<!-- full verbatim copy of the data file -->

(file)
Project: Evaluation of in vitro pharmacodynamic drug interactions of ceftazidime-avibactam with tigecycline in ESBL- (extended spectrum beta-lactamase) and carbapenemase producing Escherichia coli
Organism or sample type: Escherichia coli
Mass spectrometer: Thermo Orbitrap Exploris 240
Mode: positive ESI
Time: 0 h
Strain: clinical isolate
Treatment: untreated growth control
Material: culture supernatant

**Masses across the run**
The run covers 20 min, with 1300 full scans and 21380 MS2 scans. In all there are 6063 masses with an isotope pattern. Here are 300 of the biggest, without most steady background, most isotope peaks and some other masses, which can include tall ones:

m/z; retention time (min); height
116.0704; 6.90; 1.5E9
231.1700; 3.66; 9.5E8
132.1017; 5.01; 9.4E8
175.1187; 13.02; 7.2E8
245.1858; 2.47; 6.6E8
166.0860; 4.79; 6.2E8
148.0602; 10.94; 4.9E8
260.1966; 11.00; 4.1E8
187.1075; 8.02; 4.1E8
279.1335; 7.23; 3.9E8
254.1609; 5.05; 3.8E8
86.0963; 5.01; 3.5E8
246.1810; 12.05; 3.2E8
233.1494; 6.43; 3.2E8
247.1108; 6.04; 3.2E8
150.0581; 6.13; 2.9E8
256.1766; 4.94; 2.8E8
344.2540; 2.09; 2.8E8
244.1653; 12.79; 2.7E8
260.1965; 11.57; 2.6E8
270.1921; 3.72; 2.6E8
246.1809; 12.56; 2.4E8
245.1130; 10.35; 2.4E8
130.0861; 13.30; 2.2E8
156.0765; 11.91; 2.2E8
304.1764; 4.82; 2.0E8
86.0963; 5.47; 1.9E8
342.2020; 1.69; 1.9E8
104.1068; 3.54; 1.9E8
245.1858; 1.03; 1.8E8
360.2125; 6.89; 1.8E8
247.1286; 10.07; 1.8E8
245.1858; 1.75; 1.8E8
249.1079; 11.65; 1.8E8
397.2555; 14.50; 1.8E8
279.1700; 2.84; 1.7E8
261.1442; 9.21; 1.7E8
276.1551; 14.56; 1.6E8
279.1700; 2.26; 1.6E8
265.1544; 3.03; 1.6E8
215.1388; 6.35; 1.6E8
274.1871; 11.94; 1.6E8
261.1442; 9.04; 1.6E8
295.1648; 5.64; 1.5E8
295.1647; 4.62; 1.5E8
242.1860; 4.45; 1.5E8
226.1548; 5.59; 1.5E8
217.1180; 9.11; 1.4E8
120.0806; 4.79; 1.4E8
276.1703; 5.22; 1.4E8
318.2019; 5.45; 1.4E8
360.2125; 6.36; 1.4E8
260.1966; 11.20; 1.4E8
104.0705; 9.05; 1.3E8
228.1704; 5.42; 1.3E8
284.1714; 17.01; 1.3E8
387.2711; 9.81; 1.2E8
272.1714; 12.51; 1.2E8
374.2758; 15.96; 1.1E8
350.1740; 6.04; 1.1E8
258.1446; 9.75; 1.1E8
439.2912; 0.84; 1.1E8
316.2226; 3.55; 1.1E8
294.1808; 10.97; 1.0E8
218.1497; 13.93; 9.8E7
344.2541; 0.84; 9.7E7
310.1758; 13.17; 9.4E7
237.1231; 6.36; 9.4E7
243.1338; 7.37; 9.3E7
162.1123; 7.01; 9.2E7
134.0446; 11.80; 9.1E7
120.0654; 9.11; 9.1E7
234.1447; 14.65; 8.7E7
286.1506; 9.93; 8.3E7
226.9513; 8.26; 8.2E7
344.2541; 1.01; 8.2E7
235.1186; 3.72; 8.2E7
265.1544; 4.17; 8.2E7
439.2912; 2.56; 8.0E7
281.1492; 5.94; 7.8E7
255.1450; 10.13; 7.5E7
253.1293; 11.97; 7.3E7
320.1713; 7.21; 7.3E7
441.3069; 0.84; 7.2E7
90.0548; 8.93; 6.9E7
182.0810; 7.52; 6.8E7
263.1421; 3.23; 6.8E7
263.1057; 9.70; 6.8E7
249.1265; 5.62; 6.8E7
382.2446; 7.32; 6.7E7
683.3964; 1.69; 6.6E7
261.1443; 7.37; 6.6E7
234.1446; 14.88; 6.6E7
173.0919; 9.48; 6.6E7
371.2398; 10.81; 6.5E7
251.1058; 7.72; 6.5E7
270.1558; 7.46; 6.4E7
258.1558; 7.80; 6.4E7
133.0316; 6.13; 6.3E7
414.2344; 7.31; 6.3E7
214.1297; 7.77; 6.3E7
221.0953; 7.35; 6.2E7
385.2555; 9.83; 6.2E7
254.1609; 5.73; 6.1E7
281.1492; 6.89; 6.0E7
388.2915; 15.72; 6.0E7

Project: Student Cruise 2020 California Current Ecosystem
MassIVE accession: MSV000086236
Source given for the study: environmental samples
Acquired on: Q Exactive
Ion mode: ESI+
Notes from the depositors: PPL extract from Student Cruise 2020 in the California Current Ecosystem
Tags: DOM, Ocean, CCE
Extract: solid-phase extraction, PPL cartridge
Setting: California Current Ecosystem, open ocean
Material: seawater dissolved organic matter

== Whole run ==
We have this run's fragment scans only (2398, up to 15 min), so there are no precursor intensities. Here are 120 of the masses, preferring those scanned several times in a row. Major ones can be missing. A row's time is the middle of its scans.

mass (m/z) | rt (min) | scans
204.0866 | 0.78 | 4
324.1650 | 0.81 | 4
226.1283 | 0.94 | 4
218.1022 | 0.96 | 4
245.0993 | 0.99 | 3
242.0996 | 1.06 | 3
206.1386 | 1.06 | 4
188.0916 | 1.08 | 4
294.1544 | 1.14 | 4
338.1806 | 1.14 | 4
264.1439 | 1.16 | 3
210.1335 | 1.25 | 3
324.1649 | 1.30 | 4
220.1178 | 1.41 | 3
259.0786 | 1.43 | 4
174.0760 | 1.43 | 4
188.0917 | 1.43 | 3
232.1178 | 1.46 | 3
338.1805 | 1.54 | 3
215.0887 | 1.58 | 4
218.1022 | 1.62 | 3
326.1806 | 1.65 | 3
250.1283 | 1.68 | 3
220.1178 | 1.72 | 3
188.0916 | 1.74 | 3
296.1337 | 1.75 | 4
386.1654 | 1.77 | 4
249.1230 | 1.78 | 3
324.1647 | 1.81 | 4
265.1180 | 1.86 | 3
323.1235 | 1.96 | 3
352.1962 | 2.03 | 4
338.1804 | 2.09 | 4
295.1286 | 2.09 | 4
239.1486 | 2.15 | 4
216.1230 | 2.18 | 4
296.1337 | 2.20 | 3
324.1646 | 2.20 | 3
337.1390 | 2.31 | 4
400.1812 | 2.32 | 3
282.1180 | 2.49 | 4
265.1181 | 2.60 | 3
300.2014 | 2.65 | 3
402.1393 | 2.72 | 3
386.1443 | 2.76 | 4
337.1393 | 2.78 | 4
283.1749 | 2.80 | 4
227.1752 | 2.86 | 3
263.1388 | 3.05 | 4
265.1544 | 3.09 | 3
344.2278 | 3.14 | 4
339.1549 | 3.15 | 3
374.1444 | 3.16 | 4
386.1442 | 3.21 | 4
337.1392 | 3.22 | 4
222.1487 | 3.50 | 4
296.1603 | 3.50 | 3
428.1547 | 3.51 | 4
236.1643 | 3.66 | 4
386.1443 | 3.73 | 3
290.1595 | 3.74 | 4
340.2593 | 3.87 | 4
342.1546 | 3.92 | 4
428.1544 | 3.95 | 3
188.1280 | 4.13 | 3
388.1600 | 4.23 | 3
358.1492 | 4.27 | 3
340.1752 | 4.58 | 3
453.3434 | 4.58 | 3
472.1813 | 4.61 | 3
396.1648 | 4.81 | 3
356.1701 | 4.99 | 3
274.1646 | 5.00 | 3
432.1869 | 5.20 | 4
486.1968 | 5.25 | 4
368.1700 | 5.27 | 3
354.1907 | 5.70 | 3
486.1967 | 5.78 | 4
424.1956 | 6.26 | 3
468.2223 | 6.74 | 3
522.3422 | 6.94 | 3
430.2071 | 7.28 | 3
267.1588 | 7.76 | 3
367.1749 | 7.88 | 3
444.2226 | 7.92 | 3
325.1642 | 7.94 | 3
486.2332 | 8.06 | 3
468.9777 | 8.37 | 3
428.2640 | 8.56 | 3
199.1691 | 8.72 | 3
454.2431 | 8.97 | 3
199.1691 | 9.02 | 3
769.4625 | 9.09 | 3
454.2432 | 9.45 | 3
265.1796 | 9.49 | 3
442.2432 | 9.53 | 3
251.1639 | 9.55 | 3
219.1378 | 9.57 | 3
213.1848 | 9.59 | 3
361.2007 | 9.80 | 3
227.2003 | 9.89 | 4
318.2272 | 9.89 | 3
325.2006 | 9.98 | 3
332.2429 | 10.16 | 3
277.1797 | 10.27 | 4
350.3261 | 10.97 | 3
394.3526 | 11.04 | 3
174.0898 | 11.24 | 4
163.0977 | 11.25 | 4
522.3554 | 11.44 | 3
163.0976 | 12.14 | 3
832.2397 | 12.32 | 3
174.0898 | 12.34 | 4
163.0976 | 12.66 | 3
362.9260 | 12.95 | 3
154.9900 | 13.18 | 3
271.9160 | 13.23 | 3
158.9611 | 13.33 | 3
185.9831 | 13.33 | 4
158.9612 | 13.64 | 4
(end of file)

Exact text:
Project: Evaluation of in vitro pharmacodynamic drug interactions of ceftazidime-avibactam with tigecycline in ESBL- (extended spectrum beta-lactamase) and carbapenemase producing Escherichia coli
Organism or sample type: Escherichia coli
Mass spectrometer: Thermo Orbitrap Exploris 240
Mode: positive ESI
Time: 0 h
Strain: clinical isolate
Treatment: untreated growth control
Material: culture supernatant

**Masses across the run**
The run covers 20 min, with 1300 full scans and 21380 MS2 scans. In all there are 6063 masses with an isotope pattern. Here are 300 of the biggest, without most steady background, most isotope peaks and some other masses, which can include tall ones:

m/z; retention time (min); height
116.0704; 6.90; 1.5E9
231.1700; 3.66; 9.5E8
132.1017; 5.01; 9.4E8
175.1187; 13.02; 7.2E8
245.1858; 2.47; 6.6E8
166.0860; 4.79; 6.2E8
148.0602; 10.94; 4.9E8
260.1966; 11.00; 4.1E8
187.1075; 8.02; 4.1E8
279.1335; 7.23; 3.9E8
254.1609; 5.05; 3.8E8
86.0963; 5.01; 3.5E8
246.1810; 12.05; 3.2E8
233.1494; 6.43; 3.2E8
247.1108; 6.04; 3.2E8
150.0581; 6.13; 2.9E8
256.1766; 4.94; 2.8E8
344.2540; 2.09; 2.8E8
244.1653; 12.79; 2.7E8
260.1965; 11.57; 2.6E8
270.1921; 3.72; 2.6E8
246.1809; 12.56; 2.4E8
245.1130; 10.35; 2.4E8
130.0861; 13.30; 2.2E8
156.0765; 11.91; 2.2E8
304.1764; 4.82; 2.0E8
86.0963; 5.47; 1.9E8
342.2020; 1.69; 1.9E8
104.1068; 3.54; 1.9E8
245.1858; 1.03; 1.8E8
360.2125; 6.89; 1.8E8
247.1286; 10.07; 1.8E8
245.1858; 1.75; 1.8E8
249.1079; 11.65; 1.8E8
397.2555; 14.50; 1.8E8
279.1700; 2.84; 1.7E8
261.1442; 9.21; 1.7E8
276.1551; 14.56; 1.6E8
279.1700; 2.26; 1.6E8
265.1544; 3.03; 1.6E8
215.1388; 6.35; 1.6E8
274.1871; 11.94; 1.6E8
261.1442; 9.04; 1.6E8
295.1648; 5.64; 1.5E8
295.1647; 4.62; 1.5E8
242.1860; 4.45; 1.5E8
226.1548; 5.59; 1.5E8
217.1180; 9.11; 1.4E8
120.0806; 4.79; 1.4E8
276.1703; 5.22; 1.4E8
318.2019; 5.45; 1.4E8
360.2125; 6.36; 1.4E8
260.1966; 11.20; 1.4E8
104.0705; 9.05; 1.3E8
228.1704; 5.42; 1.3E8
284.1714; 17.01; 1.3E8
387.2711; 9.81; 1.2E8
272.1714; 12.51; 1.2E8
374.2758; 15.96; 1.1E8
350.1740; 6.04; 1.1E8
258.1446; 9.75; 1.1E8
439.2912; 0.84; 1.1E8
316.2226; 3.55; 1.1E8
294.1808; 10.97; 1.0E8
218.1497; 13.93; 9.8E7
344.2541; 0.84; 9.7E7
310.1758; 13.17; 9.4E7
237.1231; 6.36; 9.4E7
243.1338; 7.37; 9.3E7
162.1123; 7.01; 9.2E7
134.0446; 11.80; 9.1E7
120.0654; 9.11; 9.1E7
234.1447; 14.65; 8.7E7
286.1506; 9.93; 8.3E7
226.9513; 8.26; 8.2E7
344.2541; 1.01; 8.2E7
235.1186; 3.72; 8.2E7
265.1544; 4.17; 8.2E7
439.2912; 2.56; 8.0E7
281.1492; 5.94; 7.8E7
255.1450; 10.13; 7.5E7
253.1293; 11.97; 7.3E7
320.1713; 7.21; 7.3E7
441.3069; 0.84; 7.2E7
90.0548; 8.93; 6.9E7
182.0810; 7.52; 6.8E7
263.1421; 3.23; 6.8E7
263.1057; 9.70; 6.8E7
249.1265; 5.62; 6.8E7
382.2446; 7.32; 6.7E7
683.3964; 1.69; 6.6E7
261.1443; 7.37; 6.6E7
234.1446; 14.88; 6.6E7
173.0919; 9.48; 6.6E7
371.2398; 10.81; 6.5E7
251.1058; 7.72; 6.5E7
270.1558; 7.46; 6.4E7
258.1558; 7.80; 6.4E7
133.0316; 6.13; 6.3E7
414.2344; 7.31; 6.3E7
214.1297; 7.77; 6.3E7
221.0953; 7.35; 6.2E7
385.2555; 9.83; 6.2E7
254.1609; 5.73; 6.1E7
281.1492; 6.89; 6.0E7
388.2915; 15.72; 6.0E7

Project: Student Cruise 2020 California Current Ecosystem
MassIVE accession: MSV000086236
Source given for the study: environmental samples
Acquired on: Q Exactive
Ion mode: ESI+
Notes from the depositors: PPL extract from Student Cruise 2020 in the California Current Ecosystem
Tags: DOM, Ocean, CCE
Extract: solid-phase extraction, PPL cartridge
Setting: California Current Ecosystem, open ocean
Material: seawater dissolved organic matter

== Whole run ==
We have this run's fragment scans only (2398, up to 15 min), so there are no precursor intensities. Here are 120 of the masses, preferring those scanned several times in a row. Major ones can be missing. A row's time is the middle of its scans.

mass (m/z) | rt (min) | scans
204.0866 | 0.78 | 4
324.1650 | 0.81 | 4
226.1283 | 0.94 | 4
218.1022 | 0.96 | 4
245.0993 | 0.99 | 3
242.0996 | 1.06 | 3
206.1386 | 1.06 | 4
188.0916 | 1.08 | 4
294.1544 | 1.14 | 4
338.1806 | 1.14 | 4
264.1439 | 1.16 | 3
210.1335 | 1.25 | 3
324.1649 | 1.30 | 4
220.1178 | 1.41 | 3
259.0786 | 1.43 | 4
174.0760 | 1.43 | 4
188.0917 | 1.43 | 3
232.1178 | 1.46 | 3
338.1805 | 1.54 | 3
215.0887 | 1.58 | 4
218.1022 | 1.62 | 3
326.1806 | 1.65 | 3
250.1283 | 1.68 | 3
220.1178 | 1.72 | 3
188.0916 | 1.74 | 3
296.1337 | 1.75 | 4
386.1654 | 1.77 | 4
249.1230 | 1.78 | 3
324.1647 | 1.81 | 4
265.1180 | 1.86 | 3
323.1235 | 1.96 | 3
352.1962 | 2.03 | 4
338.1804 | 2.09 | 4
295.1286 | 2.09 | 4
239.1486 | 2.15 | 4
216.1230 | 2.18 | 4
296.1337 | 2.20 | 3
324.1646 | 2.20 | 3
337.1390 | 2.31 | 4
400.1812 | 2.32 | 3
282.1180 | 2.49 | 4
265.1181 | 2.60 | 3
300.2014 | 2.65 | 3
402.1393 | 2.72 | 3
386.1443 | 2.76 | 4
337.1393 | 2.78 | 4
283.1749 | 2.80 | 4
227.1752 | 2.86 | 3
263.1388 | 3.05 | 4
265.1544 | 3.09 | 3
344.2278 | 3.14 | 4
339.1549 | 3.15 | 3
374.1444 | 3.16 | 4
386.1442 | 3.21 | 4
337.1392 | 3.22 | 4
222.1487 | 3.50 | 4
296.1603 | 3.50 | 3
428.1547 | 3.51 | 4
236.1643 | 3.66 | 4
386.1443 | 3.73 | 3
290.1595 | 3.74 | 4
340.2593 | 3.87 | 4
342.1546 | 3.92 | 4
428.1544 | 3.95 | 3
188.1280 | 4.13 | 3
388.1600 | 4.23 | 3
358.1492 | 4.27 | 3
340.1752 | 4.58 | 3
453.3434 | 4.58 | 3
472.1813 | 4.61 | 3
396.1648 | 4.81 | 3
356.1701 | 4.99 | 3
274.1646 | 5.00 | 3
432.1869 | 5.20 | 4
486.1968 | 5.25 | 4
368.1700 | 5.27 | 3
354.1907 | 5.70 | 3
486.1967 | 5.78 | 4
424.1956 | 6.26 | 3
468.2223 | 6.74 | 3
522.3422 | 6.94 | 3
430.2071 | 7.28 | 3
267.1588 | 7.76 | 3
367.1749 | 7.88 | 3
444.2226 | 7.92 | 3
325.1642 | 7.94 | 3
486.2332 | 8.06 | 3
468.9777 | 8.37 | 3
428.2640 | 8.56 | 3
199.1691 | 8.72 | 3
454.2431 | 8.97 | 3
199.1691 | 9.02 | 3
769.4625 | 9.09 | 3
454.2432 | 9.45 | 3
265.1796 | 9.49 | 3
442.2432 | 9.53 | 3
251.1639 | 9.55 | 3
219.1378 | 9.57 | 3
213.1848 | 9.59 | 3
361.2007 | 9.80 | 3
227.2003 | 9.89 | 4
318.2272 | 9.89 | 3
325.2006 | 9.98 | 3
332.2429 | 10.16 | 3
277.1797 | 10.27 | 4
350.3261 | 10.97 | 3
394.3526 | 11.04 | 3
174.0898 | 11.24 | 4
163.0977 | 11.25 | 4
522.3554 | 11.44 | 3
163.0976 | 12.14 | 3
832.2397 | 12.32 | 3
174.0898 | 12.34 | 4
163.0976 | 12.66 | 3
362.9260 | 12.95 | 3
154.9900 | 13.18 | 3
271.9160 | 13.23 | 3
158.9611 | 13.33 | 3
185.9831 | 13.33 | 4
158.9612 | 13.64 | 4